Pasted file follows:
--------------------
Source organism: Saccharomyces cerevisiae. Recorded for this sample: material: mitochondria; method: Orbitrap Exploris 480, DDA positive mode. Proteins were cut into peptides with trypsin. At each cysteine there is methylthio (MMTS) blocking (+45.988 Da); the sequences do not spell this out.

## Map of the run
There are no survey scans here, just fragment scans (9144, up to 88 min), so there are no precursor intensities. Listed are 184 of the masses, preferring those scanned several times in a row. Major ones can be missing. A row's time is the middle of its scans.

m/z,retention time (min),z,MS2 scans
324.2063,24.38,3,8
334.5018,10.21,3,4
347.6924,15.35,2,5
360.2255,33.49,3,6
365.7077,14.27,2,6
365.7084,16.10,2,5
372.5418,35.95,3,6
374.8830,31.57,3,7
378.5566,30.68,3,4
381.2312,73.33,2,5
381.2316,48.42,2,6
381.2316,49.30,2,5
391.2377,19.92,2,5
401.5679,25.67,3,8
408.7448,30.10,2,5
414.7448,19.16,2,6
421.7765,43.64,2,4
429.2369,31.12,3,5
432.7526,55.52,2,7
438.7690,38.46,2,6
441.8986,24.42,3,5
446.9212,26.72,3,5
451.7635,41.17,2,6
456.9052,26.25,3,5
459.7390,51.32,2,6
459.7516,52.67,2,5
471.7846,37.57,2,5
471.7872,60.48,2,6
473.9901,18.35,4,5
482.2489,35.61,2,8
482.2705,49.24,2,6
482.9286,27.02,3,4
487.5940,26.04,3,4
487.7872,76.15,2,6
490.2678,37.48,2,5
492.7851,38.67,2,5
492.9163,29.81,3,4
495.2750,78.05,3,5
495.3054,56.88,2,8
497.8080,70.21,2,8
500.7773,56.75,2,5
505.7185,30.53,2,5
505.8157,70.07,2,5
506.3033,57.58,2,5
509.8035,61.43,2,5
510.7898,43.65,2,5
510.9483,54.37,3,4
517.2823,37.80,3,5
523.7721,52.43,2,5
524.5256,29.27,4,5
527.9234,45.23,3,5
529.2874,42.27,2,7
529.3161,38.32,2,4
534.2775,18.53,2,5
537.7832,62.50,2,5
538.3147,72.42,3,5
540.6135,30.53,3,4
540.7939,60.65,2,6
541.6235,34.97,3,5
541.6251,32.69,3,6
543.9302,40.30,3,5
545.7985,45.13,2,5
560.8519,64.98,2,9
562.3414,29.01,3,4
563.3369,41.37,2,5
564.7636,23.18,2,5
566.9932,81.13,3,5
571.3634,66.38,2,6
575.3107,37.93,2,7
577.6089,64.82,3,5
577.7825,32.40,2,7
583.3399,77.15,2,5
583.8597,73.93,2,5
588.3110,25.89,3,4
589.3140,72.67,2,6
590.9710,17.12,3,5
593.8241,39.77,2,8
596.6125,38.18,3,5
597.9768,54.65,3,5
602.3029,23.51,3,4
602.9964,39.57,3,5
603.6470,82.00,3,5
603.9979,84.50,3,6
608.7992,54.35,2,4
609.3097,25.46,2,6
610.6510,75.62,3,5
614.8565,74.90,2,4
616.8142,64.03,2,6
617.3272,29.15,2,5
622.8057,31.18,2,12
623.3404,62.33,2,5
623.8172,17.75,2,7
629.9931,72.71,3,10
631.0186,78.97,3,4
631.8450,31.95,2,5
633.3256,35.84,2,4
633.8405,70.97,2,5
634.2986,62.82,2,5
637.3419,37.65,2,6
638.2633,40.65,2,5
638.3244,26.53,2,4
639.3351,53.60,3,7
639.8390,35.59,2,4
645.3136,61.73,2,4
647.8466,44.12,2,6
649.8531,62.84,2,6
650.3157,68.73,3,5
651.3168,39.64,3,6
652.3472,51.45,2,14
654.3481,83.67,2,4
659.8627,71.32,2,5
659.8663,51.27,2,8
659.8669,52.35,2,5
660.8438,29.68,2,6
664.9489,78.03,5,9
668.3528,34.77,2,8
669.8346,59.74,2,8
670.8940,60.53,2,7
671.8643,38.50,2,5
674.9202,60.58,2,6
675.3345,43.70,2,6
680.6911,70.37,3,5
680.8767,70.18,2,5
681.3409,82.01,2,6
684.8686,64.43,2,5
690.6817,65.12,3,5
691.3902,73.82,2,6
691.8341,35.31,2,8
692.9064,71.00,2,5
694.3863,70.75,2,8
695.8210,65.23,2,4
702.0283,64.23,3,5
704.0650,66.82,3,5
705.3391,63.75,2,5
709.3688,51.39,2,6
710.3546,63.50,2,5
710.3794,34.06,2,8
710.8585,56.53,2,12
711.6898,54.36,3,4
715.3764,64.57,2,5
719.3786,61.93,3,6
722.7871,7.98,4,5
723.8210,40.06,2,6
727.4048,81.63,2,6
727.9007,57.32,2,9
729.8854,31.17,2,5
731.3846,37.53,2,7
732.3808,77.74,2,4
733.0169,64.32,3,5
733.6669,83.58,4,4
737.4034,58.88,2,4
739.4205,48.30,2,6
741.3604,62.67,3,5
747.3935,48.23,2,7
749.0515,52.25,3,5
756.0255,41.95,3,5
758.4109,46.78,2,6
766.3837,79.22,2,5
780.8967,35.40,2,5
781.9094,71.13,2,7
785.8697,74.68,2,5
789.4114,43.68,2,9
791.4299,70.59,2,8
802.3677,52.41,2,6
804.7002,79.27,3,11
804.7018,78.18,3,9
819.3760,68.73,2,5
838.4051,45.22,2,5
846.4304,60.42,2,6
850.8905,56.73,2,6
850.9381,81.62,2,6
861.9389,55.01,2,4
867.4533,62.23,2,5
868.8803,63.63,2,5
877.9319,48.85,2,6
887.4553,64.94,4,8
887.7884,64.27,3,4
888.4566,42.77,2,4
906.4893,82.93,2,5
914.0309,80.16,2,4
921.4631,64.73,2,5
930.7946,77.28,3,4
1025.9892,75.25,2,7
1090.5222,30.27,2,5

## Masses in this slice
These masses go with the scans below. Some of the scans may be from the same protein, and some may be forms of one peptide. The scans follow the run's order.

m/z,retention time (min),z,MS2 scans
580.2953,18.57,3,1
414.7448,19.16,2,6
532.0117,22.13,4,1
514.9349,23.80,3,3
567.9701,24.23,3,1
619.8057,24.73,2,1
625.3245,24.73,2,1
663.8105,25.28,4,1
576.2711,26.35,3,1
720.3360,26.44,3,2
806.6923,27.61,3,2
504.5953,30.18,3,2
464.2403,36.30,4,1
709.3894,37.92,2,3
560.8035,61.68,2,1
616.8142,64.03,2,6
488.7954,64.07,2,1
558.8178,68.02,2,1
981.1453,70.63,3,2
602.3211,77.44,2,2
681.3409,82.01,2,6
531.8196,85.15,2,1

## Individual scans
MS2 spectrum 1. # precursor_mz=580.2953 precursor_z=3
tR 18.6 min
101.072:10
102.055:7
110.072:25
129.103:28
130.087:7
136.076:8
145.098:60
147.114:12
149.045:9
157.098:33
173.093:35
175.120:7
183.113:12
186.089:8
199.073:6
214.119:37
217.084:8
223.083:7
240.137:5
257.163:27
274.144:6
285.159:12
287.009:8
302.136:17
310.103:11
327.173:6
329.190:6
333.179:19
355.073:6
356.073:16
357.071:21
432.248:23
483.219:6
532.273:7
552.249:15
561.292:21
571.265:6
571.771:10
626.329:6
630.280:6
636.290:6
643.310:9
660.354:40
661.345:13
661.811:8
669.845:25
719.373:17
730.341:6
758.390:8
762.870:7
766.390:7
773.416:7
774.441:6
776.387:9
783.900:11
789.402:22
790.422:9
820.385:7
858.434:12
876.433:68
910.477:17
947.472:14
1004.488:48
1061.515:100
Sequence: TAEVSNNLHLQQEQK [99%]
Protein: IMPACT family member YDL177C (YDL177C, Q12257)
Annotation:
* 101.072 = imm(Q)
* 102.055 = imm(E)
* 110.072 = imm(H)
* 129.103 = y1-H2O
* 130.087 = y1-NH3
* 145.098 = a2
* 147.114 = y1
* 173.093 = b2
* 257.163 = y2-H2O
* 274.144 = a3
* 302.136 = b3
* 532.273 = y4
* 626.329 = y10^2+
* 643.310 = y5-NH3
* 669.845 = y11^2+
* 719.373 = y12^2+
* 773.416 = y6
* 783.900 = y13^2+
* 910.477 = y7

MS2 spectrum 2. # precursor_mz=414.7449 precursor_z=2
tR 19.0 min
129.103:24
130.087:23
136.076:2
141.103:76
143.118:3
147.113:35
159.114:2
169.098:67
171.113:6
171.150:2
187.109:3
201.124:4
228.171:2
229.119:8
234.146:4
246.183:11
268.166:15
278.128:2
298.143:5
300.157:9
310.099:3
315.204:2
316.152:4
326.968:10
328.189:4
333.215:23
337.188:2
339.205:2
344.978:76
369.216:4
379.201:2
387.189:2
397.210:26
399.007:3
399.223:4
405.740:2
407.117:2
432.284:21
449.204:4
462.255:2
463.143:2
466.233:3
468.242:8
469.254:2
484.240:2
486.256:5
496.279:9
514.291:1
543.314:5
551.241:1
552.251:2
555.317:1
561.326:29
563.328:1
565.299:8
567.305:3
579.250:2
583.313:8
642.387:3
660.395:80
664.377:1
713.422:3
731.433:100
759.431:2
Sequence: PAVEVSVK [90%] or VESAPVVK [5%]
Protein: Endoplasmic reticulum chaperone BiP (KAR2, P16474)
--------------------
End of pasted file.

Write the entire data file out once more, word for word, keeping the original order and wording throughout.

Source organism: Saccharomyces cerevisiae. Recorded for this sample: material: mitochondria; method: Orbitrap Exploris 480, DDA positive mode. Proteins were cut into peptides with trypsin. At each cysteine there is methylthio (MMTS) blocking (+45.988 Da); the sequences do not spell this out.

## Map of the run
There are no survey scans here, just fragment scans (9144, up to 88 min), so there are no precursor intensities. Listed are 184 of the masses, preferring those scanned several times in a row. Major ones can be missing. A row's time is the middle of its scans.

m/z,retention time (min),z,MS2 scans
324.2063,24.38,3,8
334.5018,10.21,3,4
347.6924,15.35,2,5
360.2255,33.49,3,6
365.7077,14.27,2,6
365.7084,16.10,2,5
372.5418,35.95,3,6
374.8830,31.57,3,7
378.5566,30.68,3,4
381.2312,73.33,2,5
381.2316,48.42,2,6
381.2316,49.30,2,5
391.2377,19.92,2,5
401.5679,25.67,3,8
408.7448,30.10,2,5
414.7448,19.16,2,6
421.7765,43.64,2,4
429.2369,31.12,3,5
432.7526,55.52,2,7
438.7690,38.46,2,6
441.8986,24.42,3,5
446.9212,26.72,3,5
451.7635,41.17,2,6
456.9052,26.25,3,5
459.7390,51.32,2,6
459.7516,52.67,2,5
471.7846,37.57,2,5
471.7872,60.48,2,6
473.9901,18.35,4,5
482.2489,35.61,2,8
482.2705,49.24,2,6
482.9286,27.02,3,4
487.5940,26.04,3,4
487.7872,76.15,2,6
490.2678,37.48,2,5
492.7851,38.67,2,5
492.9163,29.81,3,4
495.2750,78.05,3,5
495.3054,56.88,2,8
497.8080,70.21,2,8
500.7773,56.75,2,5
505.7185,30.53,2,5
505.8157,70.07,2,5
506.3033,57.58,2,5
509.8035,61.43,2,5
510.7898,43.65,2,5
510.9483,54.37,3,4
517.2823,37.80,3,5
523.7721,52.43,2,5
524.5256,29.27,4,5
527.9234,45.23,3,5
529.2874,42.27,2,7
529.3161,38.32,2,4
534.2775,18.53,2,5
537.7832,62.50,2,5
538.3147,72.42,3,5
540.6135,30.53,3,4
540.7939,60.65,2,6
541.6235,34.97,3,5
541.6251,32.69,3,6
543.9302,40.30,3,5
545.7985,45.13,2,5
560.8519,64.98,2,9
562.3414,29.01,3,4
563.3369,41.37,2,5
564.7636,23.18,2,5
566.9932,81.13,3,5
571.3634,66.38,2,6
575.3107,37.93,2,7
577.6089,64.82,3,5
577.7825,32.40,2,7
583.3399,77.15,2,5
583.8597,73.93,2,5
588.3110,25.89,3,4
589.3140,72.67,2,6
590.9710,17.12,3,5
593.8241,39.77,2,8
596.6125,38.18,3,5
597.9768,54.65,3,5
602.3029,23.51,3,4
602.9964,39.57,3,5
603.6470,82.00,3,5
603.9979,84.50,3,6
608.7992,54.35,2,4
609.3097,25.46,2,6
610.6510,75.62,3,5
614.8565,74.90,2,4
616.8142,64.03,2,6
617.3272,29.15,2,5
622.8057,31.18,2,12
623.3404,62.33,2,5
623.8172,17.75,2,7
629.9931,72.71,3,10
631.0186,78.97,3,4
631.8450,31.95,2,5
633.3256,35.84,2,4
633.8405,70.97,2,5
634.2986,62.82,2,5
637.3419,37.65,2,6
638.2633,40.65,2,5
638.3244,26.53,2,4
639.3351,53.60,3,7
639.8390,35.59,2,4
645.3136,61.73,2,4
647.8466,44.12,2,6
649.8531,62.84,2,6
650.3157,68.73,3,5
651.3168,39.64,3,6
652.3472,51.45,2,14
654.3481,83.67,2,4
659.8627,71.32,2,5
659.8663,51.27,2,8
659.8669,52.35,2,5
660.8438,29.68,2,6
664.9489,78.03,5,9
668.3528,34.77,2,8
669.8346,59.74,2,8
670.8940,60.53,2,7
671.8643,38.50,2,5
674.9202,60.58,2,6
675.3345,43.70,2,6
680.6911,70.37,3,5
680.8767,70.18,2,5
681.3409,82.01,2,6
684.8686,64.43,2,5
690.6817,65.12,3,5
691.3902,73.82,2,6
691.8341,35.31,2,8
692.9064,71.00,2,5
694.3863,70.75,2,8
695.8210,65.23,2,4
702.0283,64.23,3,5
704.0650,66.82,3,5
705.3391,63.75,2,5
709.3688,51.39,2,6
710.3546,63.50,2,5
710.3794,34.06,2,8
710.8585,56.53,2,12
711.6898,54.36,3,4
715.3764,64.57,2,5
719.3786,61.93,3,6
722.7871,7.98,4,5
723.8210,40.06,2,6
727.4048,81.63,2,6
727.9007,57.32,2,9
729.8854,31.17,2,5
731.3846,37.53,2,7
732.3808,77.74,2,4
733.0169,64.32,3,5
733.6669,83.58,4,4
737.4034,58.88,2,4
739.4205,48.30,2,6
741.3604,62.67,3,5
747.3935,48.23,2,7
749.0515,52.25,3,5
756.0255,41.95,3,5
758.4109,46.78,2,6
766.3837,79.22,2,5
780.8967,35.40,2,5
781.9094,71.13,2,7
785.8697,74.68,2,5
789.4114,43.68,2,9
791.4299,70.59,2,8
802.3677,52.41,2,6
804.7002,79.27,3,11
804.7018,78.18,3,9
819.3760,68.73,2,5
838.4051,45.22,2,5
846.4304,60.42,2,6
850.8905,56.73,2,6
850.9381,81.62,2,6
861.9389,55.01,2,4
867.4533,62.23,2,5
868.8803,63.63,2,5
877.9319,48.85,2,6
887.4553,64.94,4,8
887.7884,64.27,3,4
888.4566,42.77,2,4
906.4893,82.93,2,5
914.0309,80.16,2,4
921.4631,64.73,2,5
930.7946,77.28,3,4
1025.9892,75.25,2,7
1090.5222,30.27,2,5

## Masses in this slice
These masses go with the scans below. Some of the scans may be from the same protein, and some may be forms of one peptide. The scans follow the run's order.

m/z,retention time (min),z,MS2 scans
580.2953,18.57,3,1
414.7448,19.16,2,6
532.0117,22.13,4,1
514.9349,23.80,3,3
567.9701,24.23,3,1
619.8057,24.73,2,1
625.3245,24.73,2,1
663.8105,25.28,4,1
576.2711,26.35,3,1
720.3360,26.44,3,2
806.6923,27.61,3,2
504.5953,30.18,3,2
464.2403,36.30,4,1
709.3894,37.92,2,3
560.8035,61.68,2,1
616.8142,64.03,2,6
488.7954,64.07,2,1
558.8178,68.02,2,1
981.1453,70.63,3,2
602.3211,77.44,2,2
681.3409,82.01,2,6
531.8196,85.15,2,1

## Individual scans
MS2 spectrum 1. # precursor_mz=580.2953 precursor_z=3
tR 18.6 min
101.072:10
102.055:7
110.072:25
129.103:28
130.087:7
136.076:8
145.098:60
147.114:12
149.045:9
157.098:33
173.093:35
175.120:7
183.113:12
186.089:8
199.073:6
214.119:37
217.084:8
223.083:7
240.137:5
257.163:27
274.144:6
285.159:12
287.009:8
302.136:17
310.103:11
327.173:6
329.190:6
333.179:19
355.073:6
356.073:16
357.071:21
432.248:23
483.219:6
532.273:7
552.249:15
561.292:21
571.265:6
571.771:10
626.329:6
630.280:6
636.290:6
643.310:9
660.354:40
661.345:13
661.811:8
669.845:25
719.373:17
730.341:6
758.390:8
762.870:7
766.390:7
773.416:7
774.441:6
776.387:9
783.900:11
789.402:22
790.422:9
820.385:7
858.434:12
876.433:68
910.477:17
947.472:14
1004.488:48
1061.515:100
Sequence: TAEVSNNLHLQQEQK [99%]
Protein: IMPACT family member YDL177C (YDL177C, Q12257)
Annotation:
* 101.072 = imm(Q)
* 102.055 = imm(E)
* 110.072 = imm(H)
* 129.103 = y1-H2O
* 130.087 = y1-NH3
* 145.098 = a2
* 147.114 = y1
* 173.093 = b2
* 257.163 = y2-H2O
* 274.144 = a3
* 302.136 = b3
* 532.273 = y4
* 626.329 = y10^2+
* 643.310 = y5-NH3
* 669.845 = y11^2+
* 719.373 = y12^2+
* 773.416 = y6
* 783.900 = y13^2+
* 910.477 = y7

MS2 spectrum 2. # precursor_mz=414.7449 precursor_z=2
tR 19.0 min
129.103:24
130.087:23
136.076:2
141.103:76
143.118:3
147.113:35
159.114:2
169.098:67
171.113:6
171.150:2
187.109:3
201.124:4
228.171:2
229.119:8
234.146:4
246.183:11
268.166:15
278.128:2
298.143:5
300.157:9
310.099:3
315.204:2
316.152:4
326.968:10
328.189:4
333.215:23
337.188:2
339.205:2
344.978:76
369.216:4
379.201:2
387.189:2
397.210:26
399.007:3
399.223:4
405.740:2
407.117:2
432.284:21
449.204:4
462.255:2
463.143:2
466.233:3
468.242:8
469.254:2
484.240:2
486.256:5
496.279:9
514.291:1
543.314:5
551.241:1
552.251:2
555.317:1
561.326:29
563.328:1
565.299:8
567.305:3
579.250:2
583.313:8
642.387:3
660.395:80
664.377:1
713.422:3
731.433:100
759.431:2
Sequence: PAVEVSVK [90%] or VESAPVVK [5%]
Protein: Endoplasmic reticulum chaperone BiP (KAR2, P16474)